So I want you to be thoughtful about what you're really saying, right? What are you really saying? When you say I have an open door policy, what are you really saying? You're saying I'm here. I do want to know you. I do want to understand what you do. I do want to help you. I do want to be available to you, but you probably have some expectations for that, right? And this is building a little bit off of last week's podcast. So if you didn't listen to the last week, you probably want to listen to the last week, because we talked a little bit about what is it that we really want? How do we really want to engage with our team members? And what do we want those conversations to look like?

And so what I want you to do is instead is be more prescriptive. This was something someone taught me somewhere. So I forgive myself because I don't remember who it was. And please forgive me if you listen to this and you're like, "Oh, that was me". So if that was you, hi, I'm sorry. But I've always remembered this analogy when it comes to sales and marketing, which I think there's some overlap here. Right.

And so like, imagine if someone just walked into your house and you'd invited them over, but they just walked into your house and you had to go, you know, I don't know, take care of the baby for 15 minutes. And so they were sitting in your living room. They don't know you very well, but you had invited them over maybe for your first little chat or whatever, right?

And they come in and they sit, you say, "Hey, listen, I got to go take care of the baby for 15 minutes. Go ahead and have a seat. And if you want anything, help yourself, just feel free. Just the pantry's there. The fridge is there. Just help yourself." How many people are just going to, new in your house and just go to your fridge?

It's making me laugh just thinking about it. Just go to your fridge or open. Oh, my God, my podcast producers are gonna, I don't know what you're gonna do. You might have to edit this out. I'm laughing. I'm totally crying. I'm laughing. They open up. They open up your pantry. They whip out a bag of cookies

and they come out. You come out after taking care of the baby. They're siting on your couch, gnawing on your Oreos. Oh, I'm sorry. This is silly. I'm all alone having the best time ever. Oh my God. That's so funny. Okay. Like that's just not going to happen, right? Unless you really lack social grace. Most of those people are just not going to open up their, your fridge or your pantry and eat, right?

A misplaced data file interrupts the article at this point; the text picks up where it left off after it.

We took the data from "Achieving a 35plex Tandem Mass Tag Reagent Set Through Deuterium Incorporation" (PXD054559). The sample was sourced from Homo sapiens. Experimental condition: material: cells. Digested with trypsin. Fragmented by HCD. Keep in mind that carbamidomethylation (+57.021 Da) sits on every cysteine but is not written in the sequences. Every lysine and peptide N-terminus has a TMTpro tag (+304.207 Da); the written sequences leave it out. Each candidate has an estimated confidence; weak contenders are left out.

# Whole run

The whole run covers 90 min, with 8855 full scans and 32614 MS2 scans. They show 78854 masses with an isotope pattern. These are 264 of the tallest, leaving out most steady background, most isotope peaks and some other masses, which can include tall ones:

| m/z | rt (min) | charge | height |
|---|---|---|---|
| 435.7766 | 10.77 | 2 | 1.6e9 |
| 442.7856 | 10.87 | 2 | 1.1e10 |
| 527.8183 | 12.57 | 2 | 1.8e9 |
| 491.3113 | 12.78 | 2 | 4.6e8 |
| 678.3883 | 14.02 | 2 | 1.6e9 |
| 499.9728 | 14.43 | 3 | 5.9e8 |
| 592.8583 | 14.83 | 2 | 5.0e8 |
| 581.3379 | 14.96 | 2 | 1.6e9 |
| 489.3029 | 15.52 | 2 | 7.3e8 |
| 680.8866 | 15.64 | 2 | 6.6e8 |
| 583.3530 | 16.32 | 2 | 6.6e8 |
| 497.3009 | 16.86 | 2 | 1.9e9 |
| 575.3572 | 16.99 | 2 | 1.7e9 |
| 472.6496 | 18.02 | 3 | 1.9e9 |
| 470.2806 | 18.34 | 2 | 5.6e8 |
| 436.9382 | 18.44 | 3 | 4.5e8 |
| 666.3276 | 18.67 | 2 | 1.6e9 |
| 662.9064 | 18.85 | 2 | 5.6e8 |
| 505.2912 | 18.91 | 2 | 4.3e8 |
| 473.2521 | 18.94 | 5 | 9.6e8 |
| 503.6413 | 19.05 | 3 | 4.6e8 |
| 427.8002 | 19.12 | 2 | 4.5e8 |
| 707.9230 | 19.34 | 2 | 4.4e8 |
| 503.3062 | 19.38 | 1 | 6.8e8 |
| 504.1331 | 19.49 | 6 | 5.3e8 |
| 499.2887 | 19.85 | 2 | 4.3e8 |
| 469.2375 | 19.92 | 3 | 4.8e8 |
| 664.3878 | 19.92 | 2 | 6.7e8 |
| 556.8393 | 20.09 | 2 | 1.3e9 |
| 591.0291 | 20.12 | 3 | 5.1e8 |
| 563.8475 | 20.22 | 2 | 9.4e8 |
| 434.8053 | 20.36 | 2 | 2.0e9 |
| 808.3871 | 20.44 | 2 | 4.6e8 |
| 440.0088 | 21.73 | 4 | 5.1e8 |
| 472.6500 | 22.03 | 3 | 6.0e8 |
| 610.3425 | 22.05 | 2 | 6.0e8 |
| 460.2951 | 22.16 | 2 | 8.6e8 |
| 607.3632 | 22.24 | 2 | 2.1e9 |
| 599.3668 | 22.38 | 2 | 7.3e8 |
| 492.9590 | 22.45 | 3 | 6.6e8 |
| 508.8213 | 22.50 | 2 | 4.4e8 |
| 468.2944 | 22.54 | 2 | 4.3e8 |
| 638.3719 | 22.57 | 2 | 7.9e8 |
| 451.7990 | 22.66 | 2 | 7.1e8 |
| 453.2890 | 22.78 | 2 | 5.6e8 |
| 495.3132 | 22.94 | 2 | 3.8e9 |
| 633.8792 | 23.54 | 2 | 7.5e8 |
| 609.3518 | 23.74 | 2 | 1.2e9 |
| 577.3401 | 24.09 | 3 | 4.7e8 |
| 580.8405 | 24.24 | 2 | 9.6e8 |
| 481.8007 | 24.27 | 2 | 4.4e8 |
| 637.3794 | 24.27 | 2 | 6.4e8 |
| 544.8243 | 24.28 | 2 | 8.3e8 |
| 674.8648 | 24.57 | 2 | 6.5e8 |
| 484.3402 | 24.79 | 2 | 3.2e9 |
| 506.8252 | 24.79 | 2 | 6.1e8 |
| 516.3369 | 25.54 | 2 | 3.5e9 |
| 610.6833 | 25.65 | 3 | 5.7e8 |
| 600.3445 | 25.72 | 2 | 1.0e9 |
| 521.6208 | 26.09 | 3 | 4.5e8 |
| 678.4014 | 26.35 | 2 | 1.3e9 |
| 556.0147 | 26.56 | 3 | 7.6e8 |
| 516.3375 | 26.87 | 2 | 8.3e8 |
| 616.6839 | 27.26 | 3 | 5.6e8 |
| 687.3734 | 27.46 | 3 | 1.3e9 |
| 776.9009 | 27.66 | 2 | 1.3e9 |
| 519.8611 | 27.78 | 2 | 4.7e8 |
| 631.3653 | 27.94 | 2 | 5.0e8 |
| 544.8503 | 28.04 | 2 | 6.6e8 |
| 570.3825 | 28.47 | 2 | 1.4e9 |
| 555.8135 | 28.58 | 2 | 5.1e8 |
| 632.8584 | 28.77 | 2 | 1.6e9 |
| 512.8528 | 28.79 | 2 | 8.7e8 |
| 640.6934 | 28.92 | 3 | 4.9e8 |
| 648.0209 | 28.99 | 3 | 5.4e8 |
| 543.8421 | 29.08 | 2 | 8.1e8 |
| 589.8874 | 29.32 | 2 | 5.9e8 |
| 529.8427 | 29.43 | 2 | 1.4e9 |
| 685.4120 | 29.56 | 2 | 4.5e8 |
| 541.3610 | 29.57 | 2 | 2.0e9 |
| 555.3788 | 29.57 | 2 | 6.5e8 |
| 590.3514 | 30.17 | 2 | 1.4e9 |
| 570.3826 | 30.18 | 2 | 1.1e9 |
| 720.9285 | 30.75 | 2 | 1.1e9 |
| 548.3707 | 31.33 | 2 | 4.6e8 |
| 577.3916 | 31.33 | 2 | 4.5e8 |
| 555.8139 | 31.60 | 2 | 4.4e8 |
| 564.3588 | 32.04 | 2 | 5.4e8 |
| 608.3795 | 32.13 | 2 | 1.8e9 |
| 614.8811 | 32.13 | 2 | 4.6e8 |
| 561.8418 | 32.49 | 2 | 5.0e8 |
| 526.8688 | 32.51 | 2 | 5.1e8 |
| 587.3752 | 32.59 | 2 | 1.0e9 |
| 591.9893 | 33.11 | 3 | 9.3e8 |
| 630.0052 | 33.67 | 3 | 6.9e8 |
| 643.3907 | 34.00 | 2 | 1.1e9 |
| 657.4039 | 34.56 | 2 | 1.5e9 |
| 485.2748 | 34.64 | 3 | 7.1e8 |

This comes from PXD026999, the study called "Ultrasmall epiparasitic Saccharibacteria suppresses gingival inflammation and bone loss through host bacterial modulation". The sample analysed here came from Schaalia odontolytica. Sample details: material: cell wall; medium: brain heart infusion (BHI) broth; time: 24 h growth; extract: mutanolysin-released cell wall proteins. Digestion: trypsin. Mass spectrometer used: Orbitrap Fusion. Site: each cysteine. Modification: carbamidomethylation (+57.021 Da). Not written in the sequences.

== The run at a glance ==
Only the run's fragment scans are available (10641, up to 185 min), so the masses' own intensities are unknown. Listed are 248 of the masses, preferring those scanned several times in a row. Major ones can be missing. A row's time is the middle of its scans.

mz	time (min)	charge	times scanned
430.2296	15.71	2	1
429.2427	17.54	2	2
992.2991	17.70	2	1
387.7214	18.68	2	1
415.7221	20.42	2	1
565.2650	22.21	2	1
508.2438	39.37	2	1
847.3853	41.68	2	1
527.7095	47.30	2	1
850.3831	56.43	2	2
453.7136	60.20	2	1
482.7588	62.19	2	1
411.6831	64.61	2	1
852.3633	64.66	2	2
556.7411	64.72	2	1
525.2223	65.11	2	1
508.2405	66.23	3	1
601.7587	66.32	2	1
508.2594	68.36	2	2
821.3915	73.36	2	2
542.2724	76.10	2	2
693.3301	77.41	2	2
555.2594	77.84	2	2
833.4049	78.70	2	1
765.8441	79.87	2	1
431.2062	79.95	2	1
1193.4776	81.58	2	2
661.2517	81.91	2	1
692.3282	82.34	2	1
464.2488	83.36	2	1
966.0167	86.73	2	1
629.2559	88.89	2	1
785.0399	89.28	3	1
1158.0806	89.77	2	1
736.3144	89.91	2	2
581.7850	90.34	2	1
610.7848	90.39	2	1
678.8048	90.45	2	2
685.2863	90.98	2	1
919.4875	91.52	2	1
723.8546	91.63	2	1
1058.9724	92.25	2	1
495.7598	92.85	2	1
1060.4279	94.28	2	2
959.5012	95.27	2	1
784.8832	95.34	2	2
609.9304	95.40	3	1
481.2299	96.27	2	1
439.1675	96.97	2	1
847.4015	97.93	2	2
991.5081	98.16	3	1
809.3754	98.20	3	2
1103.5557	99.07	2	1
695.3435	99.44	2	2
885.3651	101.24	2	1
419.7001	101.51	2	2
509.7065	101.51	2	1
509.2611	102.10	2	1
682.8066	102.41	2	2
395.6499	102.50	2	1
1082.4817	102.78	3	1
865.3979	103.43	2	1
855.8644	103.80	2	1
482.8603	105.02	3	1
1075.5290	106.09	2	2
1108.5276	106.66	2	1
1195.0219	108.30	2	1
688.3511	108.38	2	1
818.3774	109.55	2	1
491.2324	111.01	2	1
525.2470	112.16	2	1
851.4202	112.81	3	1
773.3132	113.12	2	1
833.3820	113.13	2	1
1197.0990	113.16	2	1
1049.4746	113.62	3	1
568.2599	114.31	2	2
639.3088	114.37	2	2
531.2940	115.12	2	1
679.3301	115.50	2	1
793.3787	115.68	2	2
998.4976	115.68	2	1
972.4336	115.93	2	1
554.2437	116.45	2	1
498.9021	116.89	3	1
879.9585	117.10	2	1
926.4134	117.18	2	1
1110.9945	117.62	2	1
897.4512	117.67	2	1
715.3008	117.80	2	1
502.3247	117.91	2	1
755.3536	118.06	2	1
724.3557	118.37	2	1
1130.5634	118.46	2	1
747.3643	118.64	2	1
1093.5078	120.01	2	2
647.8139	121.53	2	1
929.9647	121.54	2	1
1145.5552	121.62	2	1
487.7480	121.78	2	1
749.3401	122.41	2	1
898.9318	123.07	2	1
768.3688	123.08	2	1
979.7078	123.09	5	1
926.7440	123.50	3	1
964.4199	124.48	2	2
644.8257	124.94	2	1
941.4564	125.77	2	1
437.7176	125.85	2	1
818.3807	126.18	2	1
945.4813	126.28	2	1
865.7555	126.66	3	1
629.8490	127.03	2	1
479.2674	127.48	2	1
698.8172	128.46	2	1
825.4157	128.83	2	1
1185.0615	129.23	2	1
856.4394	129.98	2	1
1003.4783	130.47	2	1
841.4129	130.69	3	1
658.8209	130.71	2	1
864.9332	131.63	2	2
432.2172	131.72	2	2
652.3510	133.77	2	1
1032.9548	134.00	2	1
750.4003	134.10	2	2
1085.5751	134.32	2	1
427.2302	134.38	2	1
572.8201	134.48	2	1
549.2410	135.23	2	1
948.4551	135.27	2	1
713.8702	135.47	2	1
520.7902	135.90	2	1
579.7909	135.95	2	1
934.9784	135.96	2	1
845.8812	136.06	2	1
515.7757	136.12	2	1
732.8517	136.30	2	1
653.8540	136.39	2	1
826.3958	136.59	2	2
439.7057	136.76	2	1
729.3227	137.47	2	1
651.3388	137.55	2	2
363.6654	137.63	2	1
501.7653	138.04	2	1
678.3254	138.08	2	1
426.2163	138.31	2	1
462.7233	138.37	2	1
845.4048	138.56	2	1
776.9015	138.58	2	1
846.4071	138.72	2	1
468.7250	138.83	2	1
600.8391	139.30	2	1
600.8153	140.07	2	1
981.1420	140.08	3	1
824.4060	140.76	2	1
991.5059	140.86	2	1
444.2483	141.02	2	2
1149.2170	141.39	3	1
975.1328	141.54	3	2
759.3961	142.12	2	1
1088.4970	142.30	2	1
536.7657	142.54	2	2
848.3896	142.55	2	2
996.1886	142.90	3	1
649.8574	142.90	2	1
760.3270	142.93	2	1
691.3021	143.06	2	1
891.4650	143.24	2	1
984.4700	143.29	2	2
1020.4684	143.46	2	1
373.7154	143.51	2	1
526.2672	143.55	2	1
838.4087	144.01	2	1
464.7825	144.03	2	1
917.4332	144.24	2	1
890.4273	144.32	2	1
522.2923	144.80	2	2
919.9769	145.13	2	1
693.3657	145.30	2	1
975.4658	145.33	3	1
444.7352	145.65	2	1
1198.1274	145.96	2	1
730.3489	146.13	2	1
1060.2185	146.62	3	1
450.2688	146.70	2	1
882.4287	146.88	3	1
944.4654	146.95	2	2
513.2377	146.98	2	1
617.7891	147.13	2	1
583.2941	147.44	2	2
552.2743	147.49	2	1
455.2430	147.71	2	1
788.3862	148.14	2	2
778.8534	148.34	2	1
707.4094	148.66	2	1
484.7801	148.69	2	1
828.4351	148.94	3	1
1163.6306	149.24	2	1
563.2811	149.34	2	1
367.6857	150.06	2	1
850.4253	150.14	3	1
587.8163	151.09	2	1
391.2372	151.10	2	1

But if you said, "Hey, I got to go take care of the baby. I've put a few sodas, some cookies, a couple pieces of fruit. You know, I put a few things out on the counter. Please feel free, grab a glass of water or grab a bottle of water, a soda, whatever you'd like, make yourself comfortable. And I'll be back in 15 minutes."

That's much more likely to be a more enticing offer. And less intimidating, right? It doesn't feel like I'm in walking into your pantry, like I'm in your space, right? I'm just going to grab a little cookie that's in this basket here, or I'm just going to grab a little bottle of water. That's easy. And I actually might like that because it kind of gives me something to do. Yeah. Okay.

So now let's think about the offer. "Hey, open door policy. Come on in anytime." They're not gonna. But what we could do is make the offer more clear. "Hey, you know what? I love the opportunity to meet with people on my team if they have a very specific question or they have a very specific thing they want to talk to me about related to maybe a process that you're working on and you have some solutions that you'd like to work on. So if you ever want to do that, just pop me an email or send an email to my assistant and we'll make it, we'll make sure that we get some time together and I'd be happy to do that."

Or you might have, "Hey, you know what? I love to spend time with people on the team. So once a month I host a lunch in the lunchroom - if you have a physical location - that's an opportunity for us to eat some yummy food and just get to know each other a little bit, which is super fun."

Or, I do a birthday celebration. And maybe if you're all virtual, every month, you do a birthday celebration and whoever has a birthday in that month, you do a zoom call and everybody gets to come on who's a February birthday and you have four questions that you want to ask them, right? "What do you love about it here? What could we do better? You know, what do you think about Taylor Swift and Travis Kelce?" Right? Like, "What do you..." I don't know, whatever. It's just, you could chat,